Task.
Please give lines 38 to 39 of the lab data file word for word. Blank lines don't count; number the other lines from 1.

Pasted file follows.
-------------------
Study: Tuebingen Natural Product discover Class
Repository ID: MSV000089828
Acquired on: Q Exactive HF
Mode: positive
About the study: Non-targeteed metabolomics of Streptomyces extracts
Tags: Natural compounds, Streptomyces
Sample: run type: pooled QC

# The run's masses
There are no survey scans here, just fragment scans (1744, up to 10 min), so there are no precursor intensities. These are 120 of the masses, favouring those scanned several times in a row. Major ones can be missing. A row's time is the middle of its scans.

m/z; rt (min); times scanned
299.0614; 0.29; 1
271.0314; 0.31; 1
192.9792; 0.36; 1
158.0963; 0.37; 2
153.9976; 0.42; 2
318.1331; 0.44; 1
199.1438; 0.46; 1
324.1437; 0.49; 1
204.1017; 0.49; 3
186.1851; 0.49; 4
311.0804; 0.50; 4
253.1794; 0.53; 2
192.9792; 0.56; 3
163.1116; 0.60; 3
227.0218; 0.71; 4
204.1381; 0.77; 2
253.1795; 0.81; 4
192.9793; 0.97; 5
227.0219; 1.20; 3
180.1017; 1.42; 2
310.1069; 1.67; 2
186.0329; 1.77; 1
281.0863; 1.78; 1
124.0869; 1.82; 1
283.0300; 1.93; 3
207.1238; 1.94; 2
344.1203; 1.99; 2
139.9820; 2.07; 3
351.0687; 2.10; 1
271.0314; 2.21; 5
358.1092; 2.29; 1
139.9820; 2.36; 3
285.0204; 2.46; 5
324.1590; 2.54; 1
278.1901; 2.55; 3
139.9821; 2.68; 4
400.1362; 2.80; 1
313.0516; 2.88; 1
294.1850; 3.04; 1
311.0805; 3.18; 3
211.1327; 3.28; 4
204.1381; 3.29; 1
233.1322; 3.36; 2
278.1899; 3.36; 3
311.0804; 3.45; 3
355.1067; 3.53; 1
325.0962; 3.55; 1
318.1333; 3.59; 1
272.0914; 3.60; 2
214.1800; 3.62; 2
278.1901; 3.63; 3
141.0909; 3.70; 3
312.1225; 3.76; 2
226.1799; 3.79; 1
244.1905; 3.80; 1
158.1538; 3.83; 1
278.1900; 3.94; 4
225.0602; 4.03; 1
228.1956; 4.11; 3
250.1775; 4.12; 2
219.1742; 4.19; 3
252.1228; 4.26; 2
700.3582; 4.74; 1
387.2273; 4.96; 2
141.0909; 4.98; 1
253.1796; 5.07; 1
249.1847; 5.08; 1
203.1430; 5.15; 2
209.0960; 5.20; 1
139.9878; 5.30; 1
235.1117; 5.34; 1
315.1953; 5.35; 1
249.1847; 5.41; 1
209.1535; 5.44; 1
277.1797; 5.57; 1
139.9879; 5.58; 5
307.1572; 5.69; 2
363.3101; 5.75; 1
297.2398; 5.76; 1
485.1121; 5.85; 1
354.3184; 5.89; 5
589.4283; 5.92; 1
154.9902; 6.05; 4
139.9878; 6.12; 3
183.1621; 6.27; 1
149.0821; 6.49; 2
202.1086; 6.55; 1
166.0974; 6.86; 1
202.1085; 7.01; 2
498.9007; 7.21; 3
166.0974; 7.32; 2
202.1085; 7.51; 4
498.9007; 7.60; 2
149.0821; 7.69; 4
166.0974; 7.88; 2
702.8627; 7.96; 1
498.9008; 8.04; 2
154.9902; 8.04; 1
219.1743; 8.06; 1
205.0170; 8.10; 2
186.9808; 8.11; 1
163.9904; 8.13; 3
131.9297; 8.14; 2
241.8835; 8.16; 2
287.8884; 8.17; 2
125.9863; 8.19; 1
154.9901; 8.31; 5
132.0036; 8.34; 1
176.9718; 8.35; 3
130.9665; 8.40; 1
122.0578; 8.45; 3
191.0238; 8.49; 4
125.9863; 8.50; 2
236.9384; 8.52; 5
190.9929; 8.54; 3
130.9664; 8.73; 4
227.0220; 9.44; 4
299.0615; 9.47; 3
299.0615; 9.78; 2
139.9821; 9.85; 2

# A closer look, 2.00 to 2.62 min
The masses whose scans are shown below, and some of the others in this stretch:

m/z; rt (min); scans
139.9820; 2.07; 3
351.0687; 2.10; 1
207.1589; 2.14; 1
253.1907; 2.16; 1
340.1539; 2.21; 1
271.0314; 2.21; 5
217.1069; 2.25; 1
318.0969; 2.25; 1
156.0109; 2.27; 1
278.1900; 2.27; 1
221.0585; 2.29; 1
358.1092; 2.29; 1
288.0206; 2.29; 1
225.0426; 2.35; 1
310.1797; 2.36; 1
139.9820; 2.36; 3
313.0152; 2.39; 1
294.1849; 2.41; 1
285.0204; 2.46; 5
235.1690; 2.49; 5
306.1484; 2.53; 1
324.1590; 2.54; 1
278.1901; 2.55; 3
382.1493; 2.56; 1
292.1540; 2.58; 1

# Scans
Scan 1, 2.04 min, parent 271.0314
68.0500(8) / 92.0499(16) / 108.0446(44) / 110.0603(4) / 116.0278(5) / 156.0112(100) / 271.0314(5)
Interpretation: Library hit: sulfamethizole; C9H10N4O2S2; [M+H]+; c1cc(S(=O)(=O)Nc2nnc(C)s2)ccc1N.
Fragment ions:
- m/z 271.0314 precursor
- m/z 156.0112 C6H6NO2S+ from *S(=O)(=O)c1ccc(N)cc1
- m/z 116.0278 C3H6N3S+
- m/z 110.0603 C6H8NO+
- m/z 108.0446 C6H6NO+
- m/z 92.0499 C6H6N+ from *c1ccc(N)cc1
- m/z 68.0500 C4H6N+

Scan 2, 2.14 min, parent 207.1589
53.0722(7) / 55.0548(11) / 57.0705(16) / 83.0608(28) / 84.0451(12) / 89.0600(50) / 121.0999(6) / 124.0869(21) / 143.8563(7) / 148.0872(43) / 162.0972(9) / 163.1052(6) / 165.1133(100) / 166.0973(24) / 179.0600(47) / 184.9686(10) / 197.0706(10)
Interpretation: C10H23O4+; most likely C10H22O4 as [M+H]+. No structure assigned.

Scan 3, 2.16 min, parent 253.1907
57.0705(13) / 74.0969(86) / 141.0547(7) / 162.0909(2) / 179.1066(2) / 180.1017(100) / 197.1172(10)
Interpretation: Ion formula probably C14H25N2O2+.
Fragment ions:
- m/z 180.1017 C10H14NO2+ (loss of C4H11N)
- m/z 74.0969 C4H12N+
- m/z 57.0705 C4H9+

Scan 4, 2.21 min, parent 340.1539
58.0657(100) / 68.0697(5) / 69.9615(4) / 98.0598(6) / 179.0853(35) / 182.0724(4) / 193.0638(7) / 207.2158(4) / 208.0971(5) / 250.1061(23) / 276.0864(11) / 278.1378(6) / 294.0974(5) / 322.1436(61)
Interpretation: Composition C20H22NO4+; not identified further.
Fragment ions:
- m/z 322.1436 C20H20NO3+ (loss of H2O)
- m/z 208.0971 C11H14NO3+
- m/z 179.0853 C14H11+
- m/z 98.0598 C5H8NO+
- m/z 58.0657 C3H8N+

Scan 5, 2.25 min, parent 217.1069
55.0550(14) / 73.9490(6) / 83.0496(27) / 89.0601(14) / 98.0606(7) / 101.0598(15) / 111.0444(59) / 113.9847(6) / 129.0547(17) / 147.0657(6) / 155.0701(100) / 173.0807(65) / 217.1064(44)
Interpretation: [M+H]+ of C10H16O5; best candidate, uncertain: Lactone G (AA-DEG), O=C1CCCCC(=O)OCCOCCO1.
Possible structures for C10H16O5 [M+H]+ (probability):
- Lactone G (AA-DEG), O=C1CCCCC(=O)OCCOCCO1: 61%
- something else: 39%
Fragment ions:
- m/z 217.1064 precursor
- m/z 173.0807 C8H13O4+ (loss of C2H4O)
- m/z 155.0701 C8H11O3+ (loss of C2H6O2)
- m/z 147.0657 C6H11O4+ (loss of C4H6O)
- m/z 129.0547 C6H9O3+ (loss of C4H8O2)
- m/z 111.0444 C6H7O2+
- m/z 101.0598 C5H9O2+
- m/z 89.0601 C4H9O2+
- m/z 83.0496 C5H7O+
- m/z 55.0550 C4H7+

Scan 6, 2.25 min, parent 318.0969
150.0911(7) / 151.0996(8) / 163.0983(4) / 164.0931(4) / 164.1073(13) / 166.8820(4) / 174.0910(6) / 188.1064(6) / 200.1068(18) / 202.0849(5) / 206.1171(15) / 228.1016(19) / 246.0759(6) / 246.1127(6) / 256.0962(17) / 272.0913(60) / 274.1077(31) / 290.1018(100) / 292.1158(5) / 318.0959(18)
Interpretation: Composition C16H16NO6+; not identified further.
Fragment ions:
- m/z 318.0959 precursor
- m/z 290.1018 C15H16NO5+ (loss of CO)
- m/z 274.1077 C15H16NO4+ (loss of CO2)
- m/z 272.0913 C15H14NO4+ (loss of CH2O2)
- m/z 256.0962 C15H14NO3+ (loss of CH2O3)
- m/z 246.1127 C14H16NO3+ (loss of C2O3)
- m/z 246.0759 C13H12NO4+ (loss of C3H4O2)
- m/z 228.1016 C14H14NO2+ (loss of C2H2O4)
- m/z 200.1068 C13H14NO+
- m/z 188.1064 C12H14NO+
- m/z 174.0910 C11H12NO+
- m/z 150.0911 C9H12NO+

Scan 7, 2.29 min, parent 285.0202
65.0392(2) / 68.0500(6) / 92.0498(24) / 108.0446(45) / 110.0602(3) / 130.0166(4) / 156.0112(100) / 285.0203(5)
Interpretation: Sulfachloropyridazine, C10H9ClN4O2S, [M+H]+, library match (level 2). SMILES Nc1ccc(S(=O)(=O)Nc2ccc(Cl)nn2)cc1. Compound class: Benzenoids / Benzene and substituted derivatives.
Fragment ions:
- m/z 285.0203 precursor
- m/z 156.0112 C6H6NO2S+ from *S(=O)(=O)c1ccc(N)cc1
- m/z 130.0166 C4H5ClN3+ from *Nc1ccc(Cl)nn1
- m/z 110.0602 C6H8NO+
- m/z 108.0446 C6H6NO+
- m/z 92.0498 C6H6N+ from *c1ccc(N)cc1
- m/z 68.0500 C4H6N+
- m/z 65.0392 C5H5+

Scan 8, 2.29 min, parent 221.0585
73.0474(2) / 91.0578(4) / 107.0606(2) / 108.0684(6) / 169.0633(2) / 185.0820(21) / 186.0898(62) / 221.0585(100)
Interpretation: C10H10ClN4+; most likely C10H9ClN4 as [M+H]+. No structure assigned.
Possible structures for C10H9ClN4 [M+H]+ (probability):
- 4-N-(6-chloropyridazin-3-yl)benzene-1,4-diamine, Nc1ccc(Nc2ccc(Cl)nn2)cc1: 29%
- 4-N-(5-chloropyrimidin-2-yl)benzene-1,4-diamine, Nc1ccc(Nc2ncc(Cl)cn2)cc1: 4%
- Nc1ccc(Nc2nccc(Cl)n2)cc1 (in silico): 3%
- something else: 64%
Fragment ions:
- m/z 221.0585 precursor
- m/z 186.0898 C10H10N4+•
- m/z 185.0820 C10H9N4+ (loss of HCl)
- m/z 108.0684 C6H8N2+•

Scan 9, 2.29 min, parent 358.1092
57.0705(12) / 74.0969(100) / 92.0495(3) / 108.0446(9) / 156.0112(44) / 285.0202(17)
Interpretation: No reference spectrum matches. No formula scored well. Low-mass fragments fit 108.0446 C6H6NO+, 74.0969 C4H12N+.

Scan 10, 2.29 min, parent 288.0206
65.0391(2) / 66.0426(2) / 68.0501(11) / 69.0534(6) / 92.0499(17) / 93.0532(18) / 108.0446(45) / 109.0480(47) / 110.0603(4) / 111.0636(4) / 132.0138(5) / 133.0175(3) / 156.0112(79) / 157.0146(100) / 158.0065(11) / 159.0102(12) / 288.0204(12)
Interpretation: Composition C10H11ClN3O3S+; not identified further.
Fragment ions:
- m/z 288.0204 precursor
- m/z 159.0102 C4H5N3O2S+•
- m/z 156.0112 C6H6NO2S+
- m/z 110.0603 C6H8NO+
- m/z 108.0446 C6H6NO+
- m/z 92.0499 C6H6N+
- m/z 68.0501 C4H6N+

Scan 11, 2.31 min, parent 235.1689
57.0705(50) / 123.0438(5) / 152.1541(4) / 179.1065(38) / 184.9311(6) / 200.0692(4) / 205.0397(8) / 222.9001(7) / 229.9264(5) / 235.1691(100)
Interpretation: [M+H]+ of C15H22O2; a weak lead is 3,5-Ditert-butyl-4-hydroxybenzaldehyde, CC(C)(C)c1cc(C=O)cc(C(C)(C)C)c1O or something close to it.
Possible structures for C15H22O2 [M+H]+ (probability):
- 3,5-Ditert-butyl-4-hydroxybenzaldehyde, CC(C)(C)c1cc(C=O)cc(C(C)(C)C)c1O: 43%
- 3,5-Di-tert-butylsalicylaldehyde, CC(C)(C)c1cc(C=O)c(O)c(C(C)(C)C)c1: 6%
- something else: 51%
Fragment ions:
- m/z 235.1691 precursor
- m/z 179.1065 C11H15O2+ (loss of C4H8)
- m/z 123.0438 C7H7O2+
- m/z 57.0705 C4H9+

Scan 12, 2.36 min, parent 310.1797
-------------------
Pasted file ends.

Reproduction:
139.9820; 2.07; 3
351.0687; 2.10; 1